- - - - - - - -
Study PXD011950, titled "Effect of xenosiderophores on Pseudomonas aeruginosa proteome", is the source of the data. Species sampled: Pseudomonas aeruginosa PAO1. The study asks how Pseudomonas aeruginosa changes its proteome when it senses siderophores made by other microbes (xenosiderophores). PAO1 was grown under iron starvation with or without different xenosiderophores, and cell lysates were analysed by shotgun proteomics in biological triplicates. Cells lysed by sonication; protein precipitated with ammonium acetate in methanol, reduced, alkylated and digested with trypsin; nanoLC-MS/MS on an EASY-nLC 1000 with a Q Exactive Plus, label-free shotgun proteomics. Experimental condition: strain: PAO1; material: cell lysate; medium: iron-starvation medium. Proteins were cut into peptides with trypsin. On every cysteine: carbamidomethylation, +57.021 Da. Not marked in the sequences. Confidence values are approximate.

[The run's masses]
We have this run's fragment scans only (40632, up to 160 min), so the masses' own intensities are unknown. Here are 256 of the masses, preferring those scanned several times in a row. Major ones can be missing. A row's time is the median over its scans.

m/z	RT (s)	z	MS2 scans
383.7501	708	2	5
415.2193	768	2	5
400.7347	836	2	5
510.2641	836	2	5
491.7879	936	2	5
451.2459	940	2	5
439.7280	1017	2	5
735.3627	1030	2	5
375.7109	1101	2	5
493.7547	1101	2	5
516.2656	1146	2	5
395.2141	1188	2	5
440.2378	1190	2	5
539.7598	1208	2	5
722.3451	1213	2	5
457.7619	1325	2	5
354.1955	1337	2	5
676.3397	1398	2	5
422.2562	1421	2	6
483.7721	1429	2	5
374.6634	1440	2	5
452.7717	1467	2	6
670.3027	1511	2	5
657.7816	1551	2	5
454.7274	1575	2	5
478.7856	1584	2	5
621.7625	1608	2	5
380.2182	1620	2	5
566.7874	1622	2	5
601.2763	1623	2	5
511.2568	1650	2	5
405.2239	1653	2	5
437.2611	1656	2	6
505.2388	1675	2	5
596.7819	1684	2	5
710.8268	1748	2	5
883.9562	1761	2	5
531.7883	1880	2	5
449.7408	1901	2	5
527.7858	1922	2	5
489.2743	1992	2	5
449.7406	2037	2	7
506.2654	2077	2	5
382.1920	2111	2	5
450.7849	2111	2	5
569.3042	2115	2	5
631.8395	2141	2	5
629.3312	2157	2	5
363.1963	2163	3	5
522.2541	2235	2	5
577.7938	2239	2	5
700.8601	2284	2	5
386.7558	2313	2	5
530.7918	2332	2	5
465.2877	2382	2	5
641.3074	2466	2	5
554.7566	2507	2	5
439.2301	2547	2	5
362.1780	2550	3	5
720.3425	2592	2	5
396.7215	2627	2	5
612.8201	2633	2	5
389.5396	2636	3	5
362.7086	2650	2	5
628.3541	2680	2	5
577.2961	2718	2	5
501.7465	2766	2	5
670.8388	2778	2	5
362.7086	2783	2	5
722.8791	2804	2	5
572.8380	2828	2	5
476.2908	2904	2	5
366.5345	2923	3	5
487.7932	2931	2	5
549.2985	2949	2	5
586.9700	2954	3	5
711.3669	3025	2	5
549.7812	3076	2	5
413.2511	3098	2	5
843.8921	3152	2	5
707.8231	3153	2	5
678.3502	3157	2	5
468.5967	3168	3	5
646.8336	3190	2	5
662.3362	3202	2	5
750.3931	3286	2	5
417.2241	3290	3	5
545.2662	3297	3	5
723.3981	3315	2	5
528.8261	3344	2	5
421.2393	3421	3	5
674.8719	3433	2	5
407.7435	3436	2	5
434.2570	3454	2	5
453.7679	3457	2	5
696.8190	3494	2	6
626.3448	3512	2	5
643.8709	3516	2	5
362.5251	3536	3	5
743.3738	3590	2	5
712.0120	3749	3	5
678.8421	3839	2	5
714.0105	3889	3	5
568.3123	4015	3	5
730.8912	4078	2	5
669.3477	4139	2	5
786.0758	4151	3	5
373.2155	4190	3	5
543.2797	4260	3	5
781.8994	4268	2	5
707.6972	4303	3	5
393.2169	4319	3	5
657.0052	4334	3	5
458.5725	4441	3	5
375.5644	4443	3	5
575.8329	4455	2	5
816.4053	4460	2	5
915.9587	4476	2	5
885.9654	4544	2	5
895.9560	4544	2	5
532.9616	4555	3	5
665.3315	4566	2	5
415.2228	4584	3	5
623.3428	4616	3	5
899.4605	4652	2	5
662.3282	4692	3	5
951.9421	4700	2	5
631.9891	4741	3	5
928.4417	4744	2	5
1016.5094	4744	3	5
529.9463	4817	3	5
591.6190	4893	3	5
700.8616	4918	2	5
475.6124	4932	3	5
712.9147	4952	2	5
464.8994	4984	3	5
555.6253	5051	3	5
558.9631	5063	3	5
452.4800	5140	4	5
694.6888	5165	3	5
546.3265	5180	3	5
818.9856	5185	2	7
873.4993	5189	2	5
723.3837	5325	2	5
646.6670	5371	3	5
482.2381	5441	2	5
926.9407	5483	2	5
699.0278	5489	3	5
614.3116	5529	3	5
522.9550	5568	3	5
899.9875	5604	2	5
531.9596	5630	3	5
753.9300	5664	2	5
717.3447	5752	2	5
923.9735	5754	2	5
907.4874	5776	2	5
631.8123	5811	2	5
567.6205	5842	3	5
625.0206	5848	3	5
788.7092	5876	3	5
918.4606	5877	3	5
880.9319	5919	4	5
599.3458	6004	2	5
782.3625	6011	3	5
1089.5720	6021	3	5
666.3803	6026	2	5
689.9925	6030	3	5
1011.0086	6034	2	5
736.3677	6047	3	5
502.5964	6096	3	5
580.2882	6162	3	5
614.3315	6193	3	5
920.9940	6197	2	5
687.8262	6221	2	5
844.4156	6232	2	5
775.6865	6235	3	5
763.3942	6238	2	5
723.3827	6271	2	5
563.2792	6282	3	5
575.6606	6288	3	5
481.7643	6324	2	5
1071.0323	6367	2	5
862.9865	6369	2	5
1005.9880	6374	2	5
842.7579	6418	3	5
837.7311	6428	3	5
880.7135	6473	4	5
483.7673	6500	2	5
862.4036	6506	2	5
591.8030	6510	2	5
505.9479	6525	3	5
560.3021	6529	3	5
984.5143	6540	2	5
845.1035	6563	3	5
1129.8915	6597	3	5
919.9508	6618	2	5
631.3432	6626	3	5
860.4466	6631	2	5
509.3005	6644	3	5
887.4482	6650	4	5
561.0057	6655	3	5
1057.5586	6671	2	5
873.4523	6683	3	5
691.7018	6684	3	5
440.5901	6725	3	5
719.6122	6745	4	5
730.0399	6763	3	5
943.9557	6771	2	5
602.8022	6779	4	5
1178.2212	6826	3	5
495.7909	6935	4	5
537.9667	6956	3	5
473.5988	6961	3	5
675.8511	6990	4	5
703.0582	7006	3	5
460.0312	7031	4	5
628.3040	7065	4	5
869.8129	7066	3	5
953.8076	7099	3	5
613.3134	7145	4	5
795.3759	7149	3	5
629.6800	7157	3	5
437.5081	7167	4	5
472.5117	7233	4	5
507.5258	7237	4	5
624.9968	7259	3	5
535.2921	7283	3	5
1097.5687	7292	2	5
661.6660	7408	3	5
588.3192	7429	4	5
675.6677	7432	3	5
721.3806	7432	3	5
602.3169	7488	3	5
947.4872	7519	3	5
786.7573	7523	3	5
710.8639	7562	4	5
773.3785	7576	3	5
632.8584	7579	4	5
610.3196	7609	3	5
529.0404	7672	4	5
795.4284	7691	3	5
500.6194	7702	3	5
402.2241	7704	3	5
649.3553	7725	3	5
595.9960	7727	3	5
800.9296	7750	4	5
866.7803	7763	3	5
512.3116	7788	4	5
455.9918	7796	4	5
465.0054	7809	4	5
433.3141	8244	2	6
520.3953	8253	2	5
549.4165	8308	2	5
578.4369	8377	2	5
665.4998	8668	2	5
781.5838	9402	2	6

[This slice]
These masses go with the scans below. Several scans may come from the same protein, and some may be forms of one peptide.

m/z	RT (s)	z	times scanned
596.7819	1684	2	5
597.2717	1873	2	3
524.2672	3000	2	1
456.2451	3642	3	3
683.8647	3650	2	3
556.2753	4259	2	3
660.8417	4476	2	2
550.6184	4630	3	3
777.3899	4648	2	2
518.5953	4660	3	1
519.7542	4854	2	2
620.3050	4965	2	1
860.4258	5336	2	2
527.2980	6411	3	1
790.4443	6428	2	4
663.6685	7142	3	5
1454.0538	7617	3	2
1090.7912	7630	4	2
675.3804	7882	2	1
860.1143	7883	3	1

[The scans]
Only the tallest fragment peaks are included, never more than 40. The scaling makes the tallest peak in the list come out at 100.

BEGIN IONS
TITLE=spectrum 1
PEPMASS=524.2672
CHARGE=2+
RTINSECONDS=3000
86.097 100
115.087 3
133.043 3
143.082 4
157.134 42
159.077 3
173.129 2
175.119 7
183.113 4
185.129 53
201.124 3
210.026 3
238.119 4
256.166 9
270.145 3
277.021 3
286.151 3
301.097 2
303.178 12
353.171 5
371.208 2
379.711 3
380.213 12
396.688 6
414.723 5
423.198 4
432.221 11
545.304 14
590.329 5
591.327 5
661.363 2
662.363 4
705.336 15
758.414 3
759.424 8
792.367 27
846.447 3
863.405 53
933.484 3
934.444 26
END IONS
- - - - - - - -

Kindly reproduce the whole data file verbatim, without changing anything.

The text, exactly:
Study PXD011950, titled "Effect of xenosiderophores on Pseudomonas aeruginosa proteome", is the source of the data. Species sampled: Pseudomonas aeruginosa PAO1. The study asks how Pseudomonas aeruginosa changes its proteome when it senses siderophores made by other microbes (xenosiderophores). PAO1 was grown under iron starvation with or without different xenosiderophores, and cell lysates were analysed by shotgun proteomics in biological triplicates. Cells lysed by sonication; protein precipitated with ammonium acetate in methanol, reduced, alkylated and digested with trypsin; nanoLC-MS/MS on an EASY-nLC 1000 with a Q Exactive Plus, label-free shotgun proteomics. Experimental condition: strain: PAO1; material: cell lysate; medium: iron-starvation medium. Proteins were cut into peptides with trypsin. On every cysteine: carbamidomethylation, +57.021 Da. Not marked in the sequences. Confidence values are approximate.

[The run's masses]
We have this run's fragment scans only (40632, up to 160 min), so the masses' own intensities are unknown. Here are 256 of the masses, preferring those scanned several times in a row. Major ones can be missing. A row's time is the median over its scans.

m/z	RT (s)	z	MS2 scans
383.7501	708	2	5
415.2193	768	2	5
400.7347	836	2	5
510.2641	836	2	5
491.7879	936	2	5
451.2459	940	2	5
439.7280	1017	2	5
735.3627	1030	2	5
375.7109	1101	2	5
493.7547	1101	2	5
516.2656	1146	2	5
395.2141	1188	2	5
440.2378	1190	2	5
539.7598	1208	2	5
722.3451	1213	2	5
457.7619	1325	2	5
354.1955	1337	2	5
676.3397	1398	2	5
422.2562	1421	2	6
483.7721	1429	2	5
374.6634	1440	2	5
452.7717	1467	2	6
670.3027	1511	2	5
657.7816	1551	2	5
454.7274	1575	2	5
478.7856	1584	2	5
621.7625	1608	2	5
380.2182	1620	2	5
566.7874	1622	2	5
601.2763	1623	2	5
511.2568	1650	2	5
405.2239	1653	2	5
437.2611	1656	2	6
505.2388	1675	2	5
596.7819	1684	2	5
710.8268	1748	2	5
883.9562	1761	2	5
531.7883	1880	2	5
449.7408	1901	2	5
527.7858	1922	2	5
489.2743	1992	2	5
449.7406	2037	2	7
506.2654	2077	2	5
382.1920	2111	2	5
450.7849	2111	2	5
569.3042	2115	2	5
631.8395	2141	2	5
629.3312	2157	2	5
363.1963	2163	3	5
522.2541	2235	2	5
577.7938	2239	2	5
700.8601	2284	2	5
386.7558	2313	2	5
530.7918	2332	2	5
465.2877	2382	2	5
641.3074	2466	2	5
554.7566	2507	2	5
439.2301	2547	2	5
362.1780	2550	3	5
720.3425	2592	2	5
396.7215	2627	2	5
612.8201	2633	2	5
389.5396	2636	3	5
362.7086	2650	2	5
628.3541	2680	2	5
577.2961	2718	2	5
501.7465	2766	2	5
670.8388	2778	2	5
362.7086	2783	2	5
722.8791	2804	2	5
572.8380	2828	2	5
476.2908	2904	2	5
366.5345	2923	3	5
487.7932	2931	2	5
549.2985	2949	2	5
586.9700	2954	3	5
711.3669	3025	2	5
549.7812	3076	2	5
413.2511	3098	2	5
843.8921	3152	2	5
707.8231	3153	2	5
678.3502	3157	2	5
468.5967	3168	3	5
646.8336	3190	2	5
662.3362	3202	2	5
750.3931	3286	2	5
417.2241	3290	3	5
545.2662	3297	3	5
723.3981	3315	2	5
528.8261	3344	2	5
421.2393	3421	3	5
674.8719	3433	2	5
407.7435	3436	2	5
434.2570	3454	2	5
453.7679	3457	2	5
696.8190	3494	2	6
626.3448	3512	2	5
643.8709	3516	2	5
362.5251	3536	3	5
743.3738	3590	2	5
712.0120	3749	3	5
678.8421	3839	2	5
714.0105	3889	3	5
568.3123	4015	3	5
730.8912	4078	2	5
669.3477	4139	2	5
786.0758	4151	3	5
373.2155	4190	3	5
543.2797	4260	3	5
781.8994	4268	2	5
707.6972	4303	3	5
393.2169	4319	3	5
657.0052	4334	3	5
458.5725	4441	3	5
375.5644	4443	3	5
575.8329	4455	2	5
816.4053	4460	2	5
915.9587	4476	2	5
885.9654	4544	2	5
895.9560	4544	2	5
532.9616	4555	3	5
665.3315	4566	2	5
415.2228	4584	3	5
623.3428	4616	3	5
899.4605	4652	2	5
662.3282	4692	3	5
951.9421	4700	2	5
631.9891	4741	3	5
928.4417	4744	2	5
1016.5094	4744	3	5
529.9463	4817	3	5
591.6190	4893	3	5
700.8616	4918	2	5
475.6124	4932	3	5
712.9147	4952	2	5
464.8994	4984	3	5
555.6253	5051	3	5
558.9631	5063	3	5
452.4800	5140	4	5
694.6888	5165	3	5
546.3265	5180	3	5
818.9856	5185	2	7
873.4993	5189	2	5
723.3837	5325	2	5
646.6670	5371	3	5
482.2381	5441	2	5
926.9407	5483	2	5
699.0278	5489	3	5
614.3116	5529	3	5
522.9550	5568	3	5
899.9875	5604	2	5
531.9596	5630	3	5
753.9300	5664	2	5
717.3447	5752	2	5
923.9735	5754	2	5
907.4874	5776	2	5
631.8123	5811	2	5
567.6205	5842	3	5
625.0206	5848	3	5
788.7092	5876	3	5
918.4606	5877	3	5
880.9319	5919	4	5
599.3458	6004	2	5
782.3625	6011	3	5
1089.5720	6021	3	5
666.3803	6026	2	5
689.9925	6030	3	5
1011.0086	6034	2	5
736.3677	6047	3	5
502.5964	6096	3	5
580.2882	6162	3	5
614.3315	6193	3	5
920.9940	6197	2	5
687.8262	6221	2	5
844.4156	6232	2	5
775.6865	6235	3	5
763.3942	6238	2	5
723.3827	6271	2	5
563.2792	6282	3	5
575.6606	6288	3	5
481.7643	6324	2	5
1071.0323	6367	2	5
862.9865	6369	2	5
1005.9880	6374	2	5
842.7579	6418	3	5
837.7311	6428	3	5
880.7135	6473	4	5
483.7673	6500	2	5
862.4036	6506	2	5
591.8030	6510	2	5
505.9479	6525	3	5
560.3021	6529	3	5
984.5143	6540	2	5
845.1035	6563	3	5
1129.8915	6597	3	5
919.9508	6618	2	5
631.3432	6626	3	5
860.4466	6631	2	5
509.3005	6644	3	5
887.4482	6650	4	5
561.0057	6655	3	5
1057.5586	6671	2	5
873.4523	6683	3	5
691.7018	6684	3	5
440.5901	6725	3	5
719.6122	6745	4	5
730.0399	6763	3	5
943.9557	6771	2	5
602.8022	6779	4	5
1178.2212	6826	3	5
495.7909	6935	4	5
537.9667	6956	3	5
473.5988	6961	3	5
675.8511	6990	4	5
703.0582	7006	3	5
460.0312	7031	4	5
628.3040	7065	4	5
869.8129	7066	3	5
953.8076	7099	3	5
613.3134	7145	4	5
795.3759	7149	3	5
629.6800	7157	3	5
437.5081	7167	4	5
472.5117	7233	4	5
507.5258	7237	4	5
624.9968	7259	3	5
535.2921	7283	3	5
1097.5687	7292	2	5
661.6660	7408	3	5
588.3192	7429	4	5
675.6677	7432	3	5
721.3806	7432	3	5
602.3169	7488	3	5
947.4872	7519	3	5
786.7573	7523	3	5
710.8639	7562	4	5
773.3785	7576	3	5
632.8584	7579	4	5
610.3196	7609	3	5
529.0404	7672	4	5
795.4284	7691	3	5
500.6194	7702	3	5
402.2241	7704	3	5
649.3553	7725	3	5
595.9960	7727	3	5
800.9296	7750	4	5
866.7803	7763	3	5
512.3116	7788	4	5
455.9918	7796	4	5
465.0054	7809	4	5
433.3141	8244	2	6
520.3953	8253	2	5
549.4165	8308	2	5
578.4369	8377	2	5
665.4998	8668	2	5
781.5838	9402	2	6

[This slice]
These masses go with the scans below. Several scans may come from the same protein, and some may be forms of one peptide.

m/z	RT (s)	z	times scanned
596.7819	1684	2	5
597.2717	1873	2	3
524.2672	3000	2	1
456.2451	3642	3	3
683.8647	3650	2	3
556.2753	4259	2	3
660.8417	4476	2	2
550.6184	4630	3	3
777.3899	4648	2	2
518.5953	4660	3	1
519.7542	4854	2	2
620.3050	4965	2	1
860.4258	5336	2	2
527.2980	6411	3	1
790.4443	6428	2	4
663.6685	7142	3	5
1454.0538	7617	3	2
1090.7912	7630	4	2
675.3804	7882	2	1
860.1143	7883	3	1

[The scans]
Only the tallest fragment peaks are included, never more than 40. The scaling makes the tallest peak in the list come out at 100.

BEGIN IONS
TITLE=spectrum 1
PEPMASS=524.2672
CHARGE=2+
RTINSECONDS=3000
86.097 100
115.087 3
133.043 3
143.082 4
157.134 42
159.077 3
173.129 2
175.119 7
183.113 4
185.129 53
201.124 3
210.026 3
238.119 4
256.166 9
270.145 3
277.021 3
286.151 3
301.097 2
303.178 12
353.171 5
371.208 2
379.711 3
380.213 12
396.688 6
414.723 5
423.198 4
432.221 11
545.304 14
590.329 5
591.327 5
661.363 2
662.363 4
705.336 15
758.414 3
759.424 8
792.367 27
846.447 3
863.405 53
933.484 3
934.444 26
END IONS